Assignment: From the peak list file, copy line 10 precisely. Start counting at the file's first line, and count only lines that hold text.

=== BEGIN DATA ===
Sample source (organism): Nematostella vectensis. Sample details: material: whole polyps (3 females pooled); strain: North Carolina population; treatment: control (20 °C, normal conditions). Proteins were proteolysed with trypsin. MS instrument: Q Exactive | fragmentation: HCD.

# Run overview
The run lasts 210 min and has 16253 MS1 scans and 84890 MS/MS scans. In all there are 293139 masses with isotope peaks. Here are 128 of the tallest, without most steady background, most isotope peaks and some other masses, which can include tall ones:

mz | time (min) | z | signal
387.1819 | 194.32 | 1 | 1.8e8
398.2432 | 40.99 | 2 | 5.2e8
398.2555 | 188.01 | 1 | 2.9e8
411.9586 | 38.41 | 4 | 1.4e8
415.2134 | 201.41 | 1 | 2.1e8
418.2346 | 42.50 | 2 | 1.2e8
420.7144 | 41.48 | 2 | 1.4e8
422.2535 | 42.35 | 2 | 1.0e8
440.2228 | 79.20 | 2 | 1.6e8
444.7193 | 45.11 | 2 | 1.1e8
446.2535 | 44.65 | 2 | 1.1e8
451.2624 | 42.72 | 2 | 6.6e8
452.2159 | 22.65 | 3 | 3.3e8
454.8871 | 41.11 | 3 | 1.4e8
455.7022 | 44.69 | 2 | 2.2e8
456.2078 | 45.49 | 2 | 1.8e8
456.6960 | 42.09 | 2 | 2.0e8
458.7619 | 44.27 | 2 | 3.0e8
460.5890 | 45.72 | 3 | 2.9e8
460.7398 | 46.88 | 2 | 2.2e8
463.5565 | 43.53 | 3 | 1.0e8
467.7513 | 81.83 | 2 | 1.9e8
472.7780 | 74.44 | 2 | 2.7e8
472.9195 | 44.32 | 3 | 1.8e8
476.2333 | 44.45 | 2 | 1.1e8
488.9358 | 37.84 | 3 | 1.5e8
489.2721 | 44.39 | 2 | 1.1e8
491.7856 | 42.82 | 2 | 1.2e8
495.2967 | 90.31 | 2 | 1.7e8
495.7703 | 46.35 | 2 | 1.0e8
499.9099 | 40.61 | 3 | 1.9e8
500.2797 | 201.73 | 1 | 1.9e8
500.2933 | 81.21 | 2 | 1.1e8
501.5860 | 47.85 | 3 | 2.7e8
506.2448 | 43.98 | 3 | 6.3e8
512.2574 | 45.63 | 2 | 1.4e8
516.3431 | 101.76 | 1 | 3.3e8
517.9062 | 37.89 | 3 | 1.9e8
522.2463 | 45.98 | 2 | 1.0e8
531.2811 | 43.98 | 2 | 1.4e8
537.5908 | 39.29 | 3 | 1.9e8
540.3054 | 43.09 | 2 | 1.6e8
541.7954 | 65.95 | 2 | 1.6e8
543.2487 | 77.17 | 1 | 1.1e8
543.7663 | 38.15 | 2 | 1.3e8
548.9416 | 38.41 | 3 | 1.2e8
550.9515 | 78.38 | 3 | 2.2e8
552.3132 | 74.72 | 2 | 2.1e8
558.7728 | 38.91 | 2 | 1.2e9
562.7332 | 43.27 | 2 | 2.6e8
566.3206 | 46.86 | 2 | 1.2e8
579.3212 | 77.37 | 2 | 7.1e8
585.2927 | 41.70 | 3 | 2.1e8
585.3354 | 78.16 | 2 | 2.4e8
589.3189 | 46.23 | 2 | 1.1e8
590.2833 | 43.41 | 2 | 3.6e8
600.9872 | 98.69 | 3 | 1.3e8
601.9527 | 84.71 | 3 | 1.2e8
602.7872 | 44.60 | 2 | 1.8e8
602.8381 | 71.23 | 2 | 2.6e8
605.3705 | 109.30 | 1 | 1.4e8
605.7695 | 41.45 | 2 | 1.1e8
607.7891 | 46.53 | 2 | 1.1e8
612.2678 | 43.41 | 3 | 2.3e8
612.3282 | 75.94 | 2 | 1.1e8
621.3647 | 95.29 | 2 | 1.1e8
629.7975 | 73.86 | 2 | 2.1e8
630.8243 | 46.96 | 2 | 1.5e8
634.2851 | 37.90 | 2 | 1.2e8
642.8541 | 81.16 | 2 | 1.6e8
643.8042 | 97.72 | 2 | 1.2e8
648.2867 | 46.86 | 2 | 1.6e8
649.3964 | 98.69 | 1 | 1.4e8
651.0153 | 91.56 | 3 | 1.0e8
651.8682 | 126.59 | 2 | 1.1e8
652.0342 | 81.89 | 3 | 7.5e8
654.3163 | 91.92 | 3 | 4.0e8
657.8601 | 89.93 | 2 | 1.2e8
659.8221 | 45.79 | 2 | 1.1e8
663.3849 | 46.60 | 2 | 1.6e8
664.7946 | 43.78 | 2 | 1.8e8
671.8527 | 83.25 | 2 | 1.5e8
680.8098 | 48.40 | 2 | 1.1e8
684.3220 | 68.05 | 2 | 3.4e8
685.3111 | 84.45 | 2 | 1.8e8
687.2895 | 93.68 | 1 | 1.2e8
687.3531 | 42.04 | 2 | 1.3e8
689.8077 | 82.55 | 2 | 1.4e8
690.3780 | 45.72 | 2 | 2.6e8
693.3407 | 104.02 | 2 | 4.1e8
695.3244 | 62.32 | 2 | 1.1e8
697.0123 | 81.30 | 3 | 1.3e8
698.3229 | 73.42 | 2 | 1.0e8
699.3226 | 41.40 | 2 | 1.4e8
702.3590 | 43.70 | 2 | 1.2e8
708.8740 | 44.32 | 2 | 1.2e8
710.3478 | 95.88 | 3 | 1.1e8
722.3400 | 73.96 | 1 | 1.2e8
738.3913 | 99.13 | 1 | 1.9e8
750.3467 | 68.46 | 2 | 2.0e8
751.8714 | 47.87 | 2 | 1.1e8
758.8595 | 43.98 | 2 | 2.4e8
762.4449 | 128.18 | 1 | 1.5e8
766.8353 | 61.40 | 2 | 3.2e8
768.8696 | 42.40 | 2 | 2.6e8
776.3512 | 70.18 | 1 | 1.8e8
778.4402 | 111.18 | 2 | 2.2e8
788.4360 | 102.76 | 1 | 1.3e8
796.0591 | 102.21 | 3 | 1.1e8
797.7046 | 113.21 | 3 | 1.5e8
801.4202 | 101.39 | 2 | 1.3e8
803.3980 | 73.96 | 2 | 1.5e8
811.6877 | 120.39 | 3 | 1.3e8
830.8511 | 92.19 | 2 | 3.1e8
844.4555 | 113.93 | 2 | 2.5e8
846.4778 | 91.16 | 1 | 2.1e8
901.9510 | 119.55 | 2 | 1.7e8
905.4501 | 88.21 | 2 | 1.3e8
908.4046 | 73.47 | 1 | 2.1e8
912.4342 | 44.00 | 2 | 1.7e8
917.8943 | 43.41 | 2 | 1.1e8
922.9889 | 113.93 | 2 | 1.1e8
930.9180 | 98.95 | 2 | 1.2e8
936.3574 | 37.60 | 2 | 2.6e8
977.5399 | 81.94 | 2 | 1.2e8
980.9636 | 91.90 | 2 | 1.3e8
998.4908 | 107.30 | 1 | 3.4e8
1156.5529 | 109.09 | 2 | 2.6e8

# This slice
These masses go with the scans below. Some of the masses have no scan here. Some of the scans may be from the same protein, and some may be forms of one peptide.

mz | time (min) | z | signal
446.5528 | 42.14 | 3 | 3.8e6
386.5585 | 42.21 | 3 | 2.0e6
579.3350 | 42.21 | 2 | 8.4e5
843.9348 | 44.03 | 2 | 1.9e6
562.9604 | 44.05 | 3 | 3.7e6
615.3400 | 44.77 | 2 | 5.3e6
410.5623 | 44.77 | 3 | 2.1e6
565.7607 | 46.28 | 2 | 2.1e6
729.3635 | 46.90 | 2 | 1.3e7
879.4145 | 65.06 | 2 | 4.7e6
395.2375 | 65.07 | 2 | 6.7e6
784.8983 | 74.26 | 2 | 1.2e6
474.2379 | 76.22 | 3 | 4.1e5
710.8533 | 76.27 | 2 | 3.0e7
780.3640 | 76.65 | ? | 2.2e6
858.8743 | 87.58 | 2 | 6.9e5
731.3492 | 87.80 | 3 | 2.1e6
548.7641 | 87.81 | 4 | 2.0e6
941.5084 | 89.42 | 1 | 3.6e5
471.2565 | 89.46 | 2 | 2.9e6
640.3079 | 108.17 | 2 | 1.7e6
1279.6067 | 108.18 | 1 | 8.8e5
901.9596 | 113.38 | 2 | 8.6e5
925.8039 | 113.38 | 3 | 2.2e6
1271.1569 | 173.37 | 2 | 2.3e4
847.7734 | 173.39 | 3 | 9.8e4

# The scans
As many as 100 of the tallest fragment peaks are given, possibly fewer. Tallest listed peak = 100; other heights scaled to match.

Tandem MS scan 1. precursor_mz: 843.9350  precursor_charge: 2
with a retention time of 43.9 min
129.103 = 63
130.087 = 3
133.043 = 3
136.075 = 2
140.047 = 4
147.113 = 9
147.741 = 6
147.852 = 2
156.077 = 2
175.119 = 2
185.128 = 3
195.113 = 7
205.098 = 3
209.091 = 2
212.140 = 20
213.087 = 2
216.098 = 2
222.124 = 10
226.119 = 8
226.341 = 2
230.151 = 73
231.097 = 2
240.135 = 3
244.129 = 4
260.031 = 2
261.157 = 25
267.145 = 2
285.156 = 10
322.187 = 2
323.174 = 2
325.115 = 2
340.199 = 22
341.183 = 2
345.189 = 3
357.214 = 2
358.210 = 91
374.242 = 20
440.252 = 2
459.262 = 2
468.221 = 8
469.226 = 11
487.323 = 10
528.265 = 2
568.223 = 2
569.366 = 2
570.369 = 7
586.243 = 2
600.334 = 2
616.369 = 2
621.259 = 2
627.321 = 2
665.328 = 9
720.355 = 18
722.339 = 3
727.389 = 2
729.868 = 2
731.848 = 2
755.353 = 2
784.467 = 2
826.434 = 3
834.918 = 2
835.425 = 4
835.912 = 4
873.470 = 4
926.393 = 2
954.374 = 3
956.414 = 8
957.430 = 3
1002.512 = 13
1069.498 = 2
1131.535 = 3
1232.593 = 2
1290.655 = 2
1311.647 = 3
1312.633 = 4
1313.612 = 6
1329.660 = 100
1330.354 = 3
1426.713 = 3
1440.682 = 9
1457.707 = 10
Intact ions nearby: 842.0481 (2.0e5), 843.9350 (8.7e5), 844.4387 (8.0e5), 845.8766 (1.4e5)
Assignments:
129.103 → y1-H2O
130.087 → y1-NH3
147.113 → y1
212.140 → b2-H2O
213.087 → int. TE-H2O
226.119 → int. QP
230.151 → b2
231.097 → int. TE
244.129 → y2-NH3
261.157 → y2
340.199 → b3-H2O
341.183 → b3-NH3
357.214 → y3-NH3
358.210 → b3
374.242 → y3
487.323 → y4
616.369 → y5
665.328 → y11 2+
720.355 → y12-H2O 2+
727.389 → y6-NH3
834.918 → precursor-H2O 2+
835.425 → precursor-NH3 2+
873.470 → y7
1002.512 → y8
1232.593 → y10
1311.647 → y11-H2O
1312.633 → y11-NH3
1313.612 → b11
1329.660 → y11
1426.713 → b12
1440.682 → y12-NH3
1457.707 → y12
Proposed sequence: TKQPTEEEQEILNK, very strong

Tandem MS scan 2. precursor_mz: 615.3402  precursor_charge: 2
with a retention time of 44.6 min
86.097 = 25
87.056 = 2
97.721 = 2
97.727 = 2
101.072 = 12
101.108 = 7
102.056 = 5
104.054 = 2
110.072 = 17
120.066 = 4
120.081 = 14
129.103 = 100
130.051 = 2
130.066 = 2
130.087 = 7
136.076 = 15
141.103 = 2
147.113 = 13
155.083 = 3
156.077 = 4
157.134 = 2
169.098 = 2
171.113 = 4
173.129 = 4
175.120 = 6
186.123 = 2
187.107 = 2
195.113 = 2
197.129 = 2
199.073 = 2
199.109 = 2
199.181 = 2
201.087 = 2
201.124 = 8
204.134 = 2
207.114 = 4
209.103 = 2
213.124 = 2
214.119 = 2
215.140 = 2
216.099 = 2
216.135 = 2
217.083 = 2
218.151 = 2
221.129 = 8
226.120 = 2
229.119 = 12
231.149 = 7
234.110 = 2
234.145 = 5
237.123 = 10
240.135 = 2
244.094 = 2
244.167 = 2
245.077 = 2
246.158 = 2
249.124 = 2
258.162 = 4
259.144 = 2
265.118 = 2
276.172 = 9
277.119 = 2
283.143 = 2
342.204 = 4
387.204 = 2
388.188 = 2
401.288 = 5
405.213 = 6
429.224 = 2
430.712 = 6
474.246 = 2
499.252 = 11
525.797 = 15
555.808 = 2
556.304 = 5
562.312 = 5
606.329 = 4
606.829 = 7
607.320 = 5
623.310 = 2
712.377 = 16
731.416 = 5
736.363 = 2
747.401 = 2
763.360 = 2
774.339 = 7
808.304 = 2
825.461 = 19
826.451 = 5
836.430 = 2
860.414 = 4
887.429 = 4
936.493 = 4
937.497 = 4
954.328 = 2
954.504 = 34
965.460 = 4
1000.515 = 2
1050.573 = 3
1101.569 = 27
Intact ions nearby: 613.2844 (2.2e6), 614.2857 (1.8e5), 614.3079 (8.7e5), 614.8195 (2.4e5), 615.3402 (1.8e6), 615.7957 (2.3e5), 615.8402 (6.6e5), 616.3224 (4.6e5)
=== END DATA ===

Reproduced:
418.2346 | 42.50 | 2 | 1.2e8